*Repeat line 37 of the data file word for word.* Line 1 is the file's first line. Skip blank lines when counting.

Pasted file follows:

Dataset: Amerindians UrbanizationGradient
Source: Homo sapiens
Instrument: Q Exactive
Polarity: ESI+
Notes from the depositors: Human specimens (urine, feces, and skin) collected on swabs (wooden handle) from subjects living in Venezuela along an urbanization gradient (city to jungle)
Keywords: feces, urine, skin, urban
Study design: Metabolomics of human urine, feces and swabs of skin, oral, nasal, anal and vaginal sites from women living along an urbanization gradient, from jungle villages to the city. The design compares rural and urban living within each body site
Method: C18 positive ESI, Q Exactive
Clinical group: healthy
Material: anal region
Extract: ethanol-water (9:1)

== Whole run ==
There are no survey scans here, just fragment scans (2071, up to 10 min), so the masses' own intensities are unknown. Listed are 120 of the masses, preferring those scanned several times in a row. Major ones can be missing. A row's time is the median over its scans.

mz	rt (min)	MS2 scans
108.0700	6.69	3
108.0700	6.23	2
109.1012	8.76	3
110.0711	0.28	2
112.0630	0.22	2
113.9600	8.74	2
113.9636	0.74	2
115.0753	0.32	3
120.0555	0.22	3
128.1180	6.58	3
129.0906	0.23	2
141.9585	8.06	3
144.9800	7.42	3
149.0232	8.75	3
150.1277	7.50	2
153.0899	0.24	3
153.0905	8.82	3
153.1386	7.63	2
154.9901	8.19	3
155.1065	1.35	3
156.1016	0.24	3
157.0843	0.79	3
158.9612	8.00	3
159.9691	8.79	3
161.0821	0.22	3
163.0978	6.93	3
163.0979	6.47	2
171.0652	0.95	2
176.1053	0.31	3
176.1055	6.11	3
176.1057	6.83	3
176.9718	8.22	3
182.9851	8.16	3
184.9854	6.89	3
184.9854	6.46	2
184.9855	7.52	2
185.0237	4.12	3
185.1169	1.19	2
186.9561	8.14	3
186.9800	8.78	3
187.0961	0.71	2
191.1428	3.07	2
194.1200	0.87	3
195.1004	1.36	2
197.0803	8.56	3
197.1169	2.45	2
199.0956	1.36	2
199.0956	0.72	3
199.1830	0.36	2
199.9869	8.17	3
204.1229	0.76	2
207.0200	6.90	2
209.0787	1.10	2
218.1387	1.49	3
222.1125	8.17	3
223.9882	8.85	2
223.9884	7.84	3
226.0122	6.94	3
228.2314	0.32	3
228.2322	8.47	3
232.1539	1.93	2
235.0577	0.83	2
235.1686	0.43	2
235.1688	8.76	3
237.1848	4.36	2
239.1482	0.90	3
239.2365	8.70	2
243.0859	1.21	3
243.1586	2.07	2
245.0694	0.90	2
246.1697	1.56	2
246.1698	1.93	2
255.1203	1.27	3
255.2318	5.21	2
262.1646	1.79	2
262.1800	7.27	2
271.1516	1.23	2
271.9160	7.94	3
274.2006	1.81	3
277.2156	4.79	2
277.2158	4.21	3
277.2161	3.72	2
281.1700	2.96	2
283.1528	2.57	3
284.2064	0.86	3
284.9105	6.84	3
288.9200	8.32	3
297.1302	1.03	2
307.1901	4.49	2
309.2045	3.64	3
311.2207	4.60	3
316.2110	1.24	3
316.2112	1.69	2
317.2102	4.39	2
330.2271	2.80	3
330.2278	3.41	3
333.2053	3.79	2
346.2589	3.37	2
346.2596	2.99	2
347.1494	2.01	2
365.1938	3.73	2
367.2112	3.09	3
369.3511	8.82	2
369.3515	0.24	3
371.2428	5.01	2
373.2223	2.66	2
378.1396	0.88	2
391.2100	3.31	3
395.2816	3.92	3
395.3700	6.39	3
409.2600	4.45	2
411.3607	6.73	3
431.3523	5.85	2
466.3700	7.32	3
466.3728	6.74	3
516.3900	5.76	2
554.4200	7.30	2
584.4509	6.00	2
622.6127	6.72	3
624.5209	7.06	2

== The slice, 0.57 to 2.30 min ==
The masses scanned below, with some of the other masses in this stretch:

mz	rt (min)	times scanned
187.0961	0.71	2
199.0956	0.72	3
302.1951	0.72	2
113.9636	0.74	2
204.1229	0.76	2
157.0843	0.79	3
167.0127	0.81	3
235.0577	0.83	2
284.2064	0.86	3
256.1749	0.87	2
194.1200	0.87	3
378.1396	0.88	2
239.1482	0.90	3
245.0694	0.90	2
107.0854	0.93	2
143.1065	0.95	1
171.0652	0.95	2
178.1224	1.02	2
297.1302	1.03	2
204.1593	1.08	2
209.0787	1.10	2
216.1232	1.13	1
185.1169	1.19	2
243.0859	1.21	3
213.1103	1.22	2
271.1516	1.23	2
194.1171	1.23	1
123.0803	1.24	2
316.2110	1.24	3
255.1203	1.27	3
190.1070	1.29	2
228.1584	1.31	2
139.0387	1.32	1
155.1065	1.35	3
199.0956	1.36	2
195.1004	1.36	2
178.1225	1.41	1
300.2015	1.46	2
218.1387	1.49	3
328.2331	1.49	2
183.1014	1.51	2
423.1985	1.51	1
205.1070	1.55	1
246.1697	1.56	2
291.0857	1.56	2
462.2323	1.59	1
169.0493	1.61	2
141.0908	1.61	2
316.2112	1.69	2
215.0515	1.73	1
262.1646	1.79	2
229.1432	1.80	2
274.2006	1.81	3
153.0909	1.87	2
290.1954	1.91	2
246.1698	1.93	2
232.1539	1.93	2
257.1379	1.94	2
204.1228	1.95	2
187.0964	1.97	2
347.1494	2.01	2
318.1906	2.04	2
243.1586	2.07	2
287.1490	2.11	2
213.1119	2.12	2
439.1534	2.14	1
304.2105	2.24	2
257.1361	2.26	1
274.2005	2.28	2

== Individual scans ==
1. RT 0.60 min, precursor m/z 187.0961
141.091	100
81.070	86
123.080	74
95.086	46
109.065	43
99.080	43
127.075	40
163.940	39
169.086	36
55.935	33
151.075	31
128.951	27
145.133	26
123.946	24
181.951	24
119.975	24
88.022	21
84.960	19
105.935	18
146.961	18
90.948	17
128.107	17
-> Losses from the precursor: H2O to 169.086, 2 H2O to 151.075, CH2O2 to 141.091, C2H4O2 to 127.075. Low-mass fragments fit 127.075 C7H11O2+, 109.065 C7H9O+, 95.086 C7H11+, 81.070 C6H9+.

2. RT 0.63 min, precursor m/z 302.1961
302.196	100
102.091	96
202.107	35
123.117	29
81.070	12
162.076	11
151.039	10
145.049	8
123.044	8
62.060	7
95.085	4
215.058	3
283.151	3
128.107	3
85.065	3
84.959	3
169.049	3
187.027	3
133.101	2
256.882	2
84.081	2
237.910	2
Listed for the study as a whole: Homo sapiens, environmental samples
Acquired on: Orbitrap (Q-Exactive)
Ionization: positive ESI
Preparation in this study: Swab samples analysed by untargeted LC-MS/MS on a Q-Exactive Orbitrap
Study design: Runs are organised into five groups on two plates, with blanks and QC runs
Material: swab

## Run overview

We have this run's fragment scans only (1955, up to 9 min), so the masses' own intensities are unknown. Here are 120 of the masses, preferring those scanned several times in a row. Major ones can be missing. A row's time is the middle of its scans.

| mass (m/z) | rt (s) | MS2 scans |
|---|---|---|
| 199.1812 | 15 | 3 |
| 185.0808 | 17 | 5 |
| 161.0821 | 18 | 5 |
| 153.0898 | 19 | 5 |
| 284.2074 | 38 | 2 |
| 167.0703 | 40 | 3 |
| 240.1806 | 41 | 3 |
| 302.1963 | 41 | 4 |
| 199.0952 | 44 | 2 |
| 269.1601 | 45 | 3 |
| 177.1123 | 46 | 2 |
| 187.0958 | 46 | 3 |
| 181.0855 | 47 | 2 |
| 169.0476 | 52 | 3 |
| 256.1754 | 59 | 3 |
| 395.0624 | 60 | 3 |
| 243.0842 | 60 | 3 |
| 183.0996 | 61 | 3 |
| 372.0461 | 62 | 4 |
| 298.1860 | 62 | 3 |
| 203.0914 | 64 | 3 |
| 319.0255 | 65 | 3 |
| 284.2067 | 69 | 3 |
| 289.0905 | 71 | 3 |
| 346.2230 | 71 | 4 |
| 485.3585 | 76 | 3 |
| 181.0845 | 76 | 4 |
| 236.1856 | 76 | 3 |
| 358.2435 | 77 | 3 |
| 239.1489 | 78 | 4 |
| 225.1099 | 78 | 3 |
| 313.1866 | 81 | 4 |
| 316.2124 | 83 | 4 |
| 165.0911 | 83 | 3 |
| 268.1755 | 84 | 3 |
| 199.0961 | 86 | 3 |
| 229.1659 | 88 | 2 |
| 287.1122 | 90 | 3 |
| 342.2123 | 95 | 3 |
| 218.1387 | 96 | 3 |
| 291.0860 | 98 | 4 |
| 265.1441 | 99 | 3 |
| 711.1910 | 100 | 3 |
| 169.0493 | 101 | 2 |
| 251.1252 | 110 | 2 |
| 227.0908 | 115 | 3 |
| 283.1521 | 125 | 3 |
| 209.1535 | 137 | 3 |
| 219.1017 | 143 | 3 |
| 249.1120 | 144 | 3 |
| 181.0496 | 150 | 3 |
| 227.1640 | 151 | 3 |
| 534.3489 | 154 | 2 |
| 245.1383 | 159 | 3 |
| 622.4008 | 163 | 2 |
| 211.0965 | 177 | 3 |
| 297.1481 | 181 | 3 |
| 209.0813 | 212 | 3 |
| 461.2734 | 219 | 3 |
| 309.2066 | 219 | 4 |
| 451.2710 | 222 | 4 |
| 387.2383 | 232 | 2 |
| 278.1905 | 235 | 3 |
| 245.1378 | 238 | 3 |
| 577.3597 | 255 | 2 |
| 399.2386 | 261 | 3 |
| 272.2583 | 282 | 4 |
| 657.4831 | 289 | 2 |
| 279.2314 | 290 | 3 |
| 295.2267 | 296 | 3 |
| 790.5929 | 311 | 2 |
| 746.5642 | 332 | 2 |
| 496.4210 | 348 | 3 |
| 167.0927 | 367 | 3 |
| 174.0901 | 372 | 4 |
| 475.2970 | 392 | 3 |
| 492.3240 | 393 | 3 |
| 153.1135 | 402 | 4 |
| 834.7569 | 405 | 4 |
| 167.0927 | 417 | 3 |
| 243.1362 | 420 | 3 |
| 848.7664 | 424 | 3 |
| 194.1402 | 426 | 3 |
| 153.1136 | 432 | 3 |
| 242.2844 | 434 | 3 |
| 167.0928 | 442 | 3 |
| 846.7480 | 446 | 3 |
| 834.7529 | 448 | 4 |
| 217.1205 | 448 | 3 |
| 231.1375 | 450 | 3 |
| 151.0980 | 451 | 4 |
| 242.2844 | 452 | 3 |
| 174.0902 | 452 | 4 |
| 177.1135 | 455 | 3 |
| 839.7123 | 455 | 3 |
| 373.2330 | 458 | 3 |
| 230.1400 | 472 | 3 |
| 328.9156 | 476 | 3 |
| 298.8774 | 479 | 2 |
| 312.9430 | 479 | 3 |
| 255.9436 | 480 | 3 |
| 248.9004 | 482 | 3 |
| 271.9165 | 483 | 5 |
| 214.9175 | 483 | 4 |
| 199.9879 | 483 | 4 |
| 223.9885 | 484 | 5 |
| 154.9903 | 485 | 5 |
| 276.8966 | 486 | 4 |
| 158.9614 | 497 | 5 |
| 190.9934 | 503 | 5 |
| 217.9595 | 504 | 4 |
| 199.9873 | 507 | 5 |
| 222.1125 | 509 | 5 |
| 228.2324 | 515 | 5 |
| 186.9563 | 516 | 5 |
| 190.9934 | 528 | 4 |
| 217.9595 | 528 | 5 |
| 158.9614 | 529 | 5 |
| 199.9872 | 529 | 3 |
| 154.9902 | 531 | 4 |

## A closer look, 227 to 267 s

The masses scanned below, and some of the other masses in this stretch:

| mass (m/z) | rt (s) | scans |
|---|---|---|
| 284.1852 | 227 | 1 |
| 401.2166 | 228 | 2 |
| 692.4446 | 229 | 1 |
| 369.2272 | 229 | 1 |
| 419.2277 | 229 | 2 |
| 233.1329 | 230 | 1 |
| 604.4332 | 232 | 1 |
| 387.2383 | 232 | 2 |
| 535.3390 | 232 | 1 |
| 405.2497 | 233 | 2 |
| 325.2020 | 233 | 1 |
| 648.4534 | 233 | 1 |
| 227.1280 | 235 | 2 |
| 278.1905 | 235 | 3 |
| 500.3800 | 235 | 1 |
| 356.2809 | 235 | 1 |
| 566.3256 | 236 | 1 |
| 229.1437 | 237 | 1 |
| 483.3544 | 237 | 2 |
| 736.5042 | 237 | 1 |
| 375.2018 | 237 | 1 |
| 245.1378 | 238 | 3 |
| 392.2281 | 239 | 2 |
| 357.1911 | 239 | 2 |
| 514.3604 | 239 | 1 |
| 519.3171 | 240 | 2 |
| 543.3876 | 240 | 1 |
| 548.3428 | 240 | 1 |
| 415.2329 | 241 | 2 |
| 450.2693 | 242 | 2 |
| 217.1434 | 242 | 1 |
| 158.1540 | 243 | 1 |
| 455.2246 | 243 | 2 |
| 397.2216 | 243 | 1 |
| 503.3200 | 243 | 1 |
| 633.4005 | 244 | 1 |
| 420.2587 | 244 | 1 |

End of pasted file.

158.9612	8.00	3